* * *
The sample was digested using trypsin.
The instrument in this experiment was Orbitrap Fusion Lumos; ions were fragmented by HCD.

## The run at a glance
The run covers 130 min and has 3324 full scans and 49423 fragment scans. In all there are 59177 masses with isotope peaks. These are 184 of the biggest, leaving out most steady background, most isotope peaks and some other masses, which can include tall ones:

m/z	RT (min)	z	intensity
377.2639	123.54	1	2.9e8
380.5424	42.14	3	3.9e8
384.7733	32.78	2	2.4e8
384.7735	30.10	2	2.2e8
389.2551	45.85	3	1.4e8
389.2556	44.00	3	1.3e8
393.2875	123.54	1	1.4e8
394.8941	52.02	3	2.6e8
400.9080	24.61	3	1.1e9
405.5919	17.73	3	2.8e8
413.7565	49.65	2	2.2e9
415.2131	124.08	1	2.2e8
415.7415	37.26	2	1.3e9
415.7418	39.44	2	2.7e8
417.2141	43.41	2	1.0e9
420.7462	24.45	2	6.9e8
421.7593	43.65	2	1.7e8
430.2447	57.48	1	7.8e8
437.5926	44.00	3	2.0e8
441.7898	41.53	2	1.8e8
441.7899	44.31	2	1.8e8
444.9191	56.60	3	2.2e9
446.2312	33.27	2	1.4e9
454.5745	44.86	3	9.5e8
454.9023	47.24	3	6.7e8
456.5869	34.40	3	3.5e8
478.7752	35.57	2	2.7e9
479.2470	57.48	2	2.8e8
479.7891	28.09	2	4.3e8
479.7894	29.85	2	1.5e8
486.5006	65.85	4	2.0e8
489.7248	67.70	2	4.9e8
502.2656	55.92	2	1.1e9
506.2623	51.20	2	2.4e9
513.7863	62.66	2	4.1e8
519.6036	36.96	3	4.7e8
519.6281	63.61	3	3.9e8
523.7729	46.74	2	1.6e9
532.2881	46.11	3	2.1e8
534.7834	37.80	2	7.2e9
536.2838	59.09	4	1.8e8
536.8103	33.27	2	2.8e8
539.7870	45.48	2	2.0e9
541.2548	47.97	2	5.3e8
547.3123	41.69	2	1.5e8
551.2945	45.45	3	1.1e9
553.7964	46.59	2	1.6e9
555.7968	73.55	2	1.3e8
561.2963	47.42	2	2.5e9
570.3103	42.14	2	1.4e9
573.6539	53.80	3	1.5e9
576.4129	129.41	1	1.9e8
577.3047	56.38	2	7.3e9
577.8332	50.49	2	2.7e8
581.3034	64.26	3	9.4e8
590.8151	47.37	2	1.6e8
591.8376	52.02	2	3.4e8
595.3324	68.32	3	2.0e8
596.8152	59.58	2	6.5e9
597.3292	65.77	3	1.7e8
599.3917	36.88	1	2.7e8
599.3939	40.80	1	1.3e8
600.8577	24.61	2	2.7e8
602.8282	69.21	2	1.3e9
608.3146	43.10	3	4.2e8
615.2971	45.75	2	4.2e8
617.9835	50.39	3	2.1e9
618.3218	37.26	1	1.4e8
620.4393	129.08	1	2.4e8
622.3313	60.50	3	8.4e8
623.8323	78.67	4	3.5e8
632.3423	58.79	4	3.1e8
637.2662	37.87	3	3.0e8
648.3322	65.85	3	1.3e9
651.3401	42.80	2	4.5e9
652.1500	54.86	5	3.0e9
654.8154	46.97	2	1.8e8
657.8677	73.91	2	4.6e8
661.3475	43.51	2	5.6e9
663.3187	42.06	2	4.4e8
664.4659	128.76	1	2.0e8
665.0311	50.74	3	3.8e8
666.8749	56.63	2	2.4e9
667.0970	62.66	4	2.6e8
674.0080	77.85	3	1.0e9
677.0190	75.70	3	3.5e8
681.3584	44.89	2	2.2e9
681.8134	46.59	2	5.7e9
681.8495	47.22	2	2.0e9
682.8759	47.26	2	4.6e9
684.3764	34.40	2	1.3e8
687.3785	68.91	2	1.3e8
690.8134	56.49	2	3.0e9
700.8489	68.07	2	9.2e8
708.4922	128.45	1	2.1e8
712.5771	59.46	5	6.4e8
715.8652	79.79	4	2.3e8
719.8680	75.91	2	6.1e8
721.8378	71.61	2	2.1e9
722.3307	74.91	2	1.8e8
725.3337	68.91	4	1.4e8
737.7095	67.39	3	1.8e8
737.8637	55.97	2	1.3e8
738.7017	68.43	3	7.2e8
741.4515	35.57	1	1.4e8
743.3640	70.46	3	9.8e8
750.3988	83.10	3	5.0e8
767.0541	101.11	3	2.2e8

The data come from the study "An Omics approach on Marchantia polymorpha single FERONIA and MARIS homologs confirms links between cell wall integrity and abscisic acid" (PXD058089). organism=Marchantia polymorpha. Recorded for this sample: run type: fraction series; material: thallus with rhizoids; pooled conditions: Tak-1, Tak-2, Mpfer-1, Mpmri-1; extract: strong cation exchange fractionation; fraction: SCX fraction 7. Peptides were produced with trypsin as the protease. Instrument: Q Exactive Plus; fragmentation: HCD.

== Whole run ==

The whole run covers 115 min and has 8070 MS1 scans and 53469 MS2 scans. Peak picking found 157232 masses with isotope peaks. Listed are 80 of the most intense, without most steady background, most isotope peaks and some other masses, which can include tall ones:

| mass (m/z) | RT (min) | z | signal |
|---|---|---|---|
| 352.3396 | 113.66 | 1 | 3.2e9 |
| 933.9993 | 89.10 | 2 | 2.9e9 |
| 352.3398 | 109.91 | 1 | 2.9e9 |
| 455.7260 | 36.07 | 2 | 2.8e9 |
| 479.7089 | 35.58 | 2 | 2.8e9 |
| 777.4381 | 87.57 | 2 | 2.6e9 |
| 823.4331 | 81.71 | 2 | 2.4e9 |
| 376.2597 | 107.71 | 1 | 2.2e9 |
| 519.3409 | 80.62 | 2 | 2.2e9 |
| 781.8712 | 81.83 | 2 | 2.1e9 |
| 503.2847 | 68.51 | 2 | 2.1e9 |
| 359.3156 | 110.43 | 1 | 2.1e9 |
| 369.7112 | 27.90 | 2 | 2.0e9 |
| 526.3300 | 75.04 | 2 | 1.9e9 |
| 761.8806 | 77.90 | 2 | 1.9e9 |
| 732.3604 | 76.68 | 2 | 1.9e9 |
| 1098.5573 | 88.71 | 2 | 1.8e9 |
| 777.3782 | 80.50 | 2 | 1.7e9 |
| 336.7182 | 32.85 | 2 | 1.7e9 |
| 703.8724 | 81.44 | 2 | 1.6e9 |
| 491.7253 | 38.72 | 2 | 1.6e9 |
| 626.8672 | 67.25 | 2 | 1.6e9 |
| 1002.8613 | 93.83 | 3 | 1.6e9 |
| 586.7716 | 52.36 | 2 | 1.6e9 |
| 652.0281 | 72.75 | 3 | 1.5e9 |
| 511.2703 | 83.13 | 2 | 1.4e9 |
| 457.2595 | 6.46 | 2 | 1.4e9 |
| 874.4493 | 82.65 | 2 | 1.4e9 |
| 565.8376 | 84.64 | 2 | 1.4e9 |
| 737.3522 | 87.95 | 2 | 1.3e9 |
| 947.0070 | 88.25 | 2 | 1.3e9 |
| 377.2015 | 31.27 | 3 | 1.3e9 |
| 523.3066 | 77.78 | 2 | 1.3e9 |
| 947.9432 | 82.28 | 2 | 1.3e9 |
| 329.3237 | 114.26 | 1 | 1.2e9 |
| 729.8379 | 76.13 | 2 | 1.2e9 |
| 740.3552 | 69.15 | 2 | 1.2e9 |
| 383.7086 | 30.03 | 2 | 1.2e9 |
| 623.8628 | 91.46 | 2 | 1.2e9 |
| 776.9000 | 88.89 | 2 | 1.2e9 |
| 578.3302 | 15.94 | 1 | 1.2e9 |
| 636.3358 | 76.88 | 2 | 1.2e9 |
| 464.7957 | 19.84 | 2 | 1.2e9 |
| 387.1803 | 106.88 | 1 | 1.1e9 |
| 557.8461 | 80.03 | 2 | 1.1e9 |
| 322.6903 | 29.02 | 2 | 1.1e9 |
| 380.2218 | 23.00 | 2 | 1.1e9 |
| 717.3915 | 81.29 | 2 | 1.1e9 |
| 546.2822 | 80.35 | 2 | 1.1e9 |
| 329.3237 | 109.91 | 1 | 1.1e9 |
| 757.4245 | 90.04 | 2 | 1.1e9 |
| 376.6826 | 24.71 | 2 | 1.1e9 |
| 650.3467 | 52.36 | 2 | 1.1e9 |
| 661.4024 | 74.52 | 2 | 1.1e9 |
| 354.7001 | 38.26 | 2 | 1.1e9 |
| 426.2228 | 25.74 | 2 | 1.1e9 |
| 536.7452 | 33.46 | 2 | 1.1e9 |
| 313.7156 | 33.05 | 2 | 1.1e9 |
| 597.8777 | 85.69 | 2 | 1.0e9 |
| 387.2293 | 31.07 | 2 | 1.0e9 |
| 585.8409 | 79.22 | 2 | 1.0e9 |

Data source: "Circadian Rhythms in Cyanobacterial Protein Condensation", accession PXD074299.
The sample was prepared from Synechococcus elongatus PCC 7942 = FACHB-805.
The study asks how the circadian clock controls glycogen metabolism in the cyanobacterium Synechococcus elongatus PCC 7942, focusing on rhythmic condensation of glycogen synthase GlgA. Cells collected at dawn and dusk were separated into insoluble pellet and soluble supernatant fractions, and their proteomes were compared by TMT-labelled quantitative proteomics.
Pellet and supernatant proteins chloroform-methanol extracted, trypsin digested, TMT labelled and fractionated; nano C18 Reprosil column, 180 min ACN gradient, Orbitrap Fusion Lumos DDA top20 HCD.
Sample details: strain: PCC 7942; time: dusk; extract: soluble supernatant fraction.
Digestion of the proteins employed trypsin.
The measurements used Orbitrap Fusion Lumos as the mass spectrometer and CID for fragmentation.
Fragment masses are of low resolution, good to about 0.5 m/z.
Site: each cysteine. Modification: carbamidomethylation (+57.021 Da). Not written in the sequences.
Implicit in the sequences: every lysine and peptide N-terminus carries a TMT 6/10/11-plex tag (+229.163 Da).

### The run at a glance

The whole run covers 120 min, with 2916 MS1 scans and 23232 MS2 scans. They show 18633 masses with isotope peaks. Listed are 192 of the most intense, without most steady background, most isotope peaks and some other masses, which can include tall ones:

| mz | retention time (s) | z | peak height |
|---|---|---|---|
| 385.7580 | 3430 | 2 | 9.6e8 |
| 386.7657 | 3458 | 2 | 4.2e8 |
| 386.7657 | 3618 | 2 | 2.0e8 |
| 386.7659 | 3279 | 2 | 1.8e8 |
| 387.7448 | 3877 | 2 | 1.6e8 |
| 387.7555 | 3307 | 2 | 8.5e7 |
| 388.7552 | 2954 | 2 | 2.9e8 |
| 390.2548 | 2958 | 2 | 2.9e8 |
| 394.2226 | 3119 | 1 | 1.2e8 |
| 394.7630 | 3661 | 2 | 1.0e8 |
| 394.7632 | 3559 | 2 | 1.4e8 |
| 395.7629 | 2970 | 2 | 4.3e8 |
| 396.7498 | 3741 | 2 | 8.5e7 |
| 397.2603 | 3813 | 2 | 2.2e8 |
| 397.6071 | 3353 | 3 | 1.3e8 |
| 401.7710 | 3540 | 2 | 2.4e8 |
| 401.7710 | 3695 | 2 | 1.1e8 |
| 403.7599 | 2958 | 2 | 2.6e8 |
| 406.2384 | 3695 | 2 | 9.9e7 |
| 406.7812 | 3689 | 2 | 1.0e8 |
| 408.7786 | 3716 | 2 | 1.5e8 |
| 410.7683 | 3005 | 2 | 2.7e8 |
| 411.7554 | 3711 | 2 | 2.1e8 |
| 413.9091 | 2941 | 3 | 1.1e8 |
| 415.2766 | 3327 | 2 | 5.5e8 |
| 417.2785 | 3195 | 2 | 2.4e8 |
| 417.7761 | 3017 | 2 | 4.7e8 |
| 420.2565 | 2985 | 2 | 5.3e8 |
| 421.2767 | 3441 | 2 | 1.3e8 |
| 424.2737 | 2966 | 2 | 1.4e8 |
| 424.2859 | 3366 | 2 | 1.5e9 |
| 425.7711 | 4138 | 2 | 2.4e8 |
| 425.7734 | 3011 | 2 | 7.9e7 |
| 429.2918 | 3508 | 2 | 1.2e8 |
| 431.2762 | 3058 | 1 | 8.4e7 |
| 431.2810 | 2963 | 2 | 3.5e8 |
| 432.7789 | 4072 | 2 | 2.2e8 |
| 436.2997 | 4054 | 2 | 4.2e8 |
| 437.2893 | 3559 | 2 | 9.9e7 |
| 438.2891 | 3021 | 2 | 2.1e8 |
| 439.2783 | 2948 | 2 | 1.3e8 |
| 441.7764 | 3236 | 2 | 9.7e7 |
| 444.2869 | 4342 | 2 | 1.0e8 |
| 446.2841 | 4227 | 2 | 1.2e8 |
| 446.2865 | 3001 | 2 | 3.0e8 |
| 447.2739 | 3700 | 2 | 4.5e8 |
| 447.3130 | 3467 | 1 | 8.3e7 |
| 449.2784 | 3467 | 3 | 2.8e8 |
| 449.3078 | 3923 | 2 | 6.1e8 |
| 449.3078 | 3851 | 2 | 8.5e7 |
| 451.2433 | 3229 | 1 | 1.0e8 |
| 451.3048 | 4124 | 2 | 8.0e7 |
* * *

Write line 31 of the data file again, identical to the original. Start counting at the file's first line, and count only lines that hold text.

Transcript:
456.5869	34.40	3	3.5e8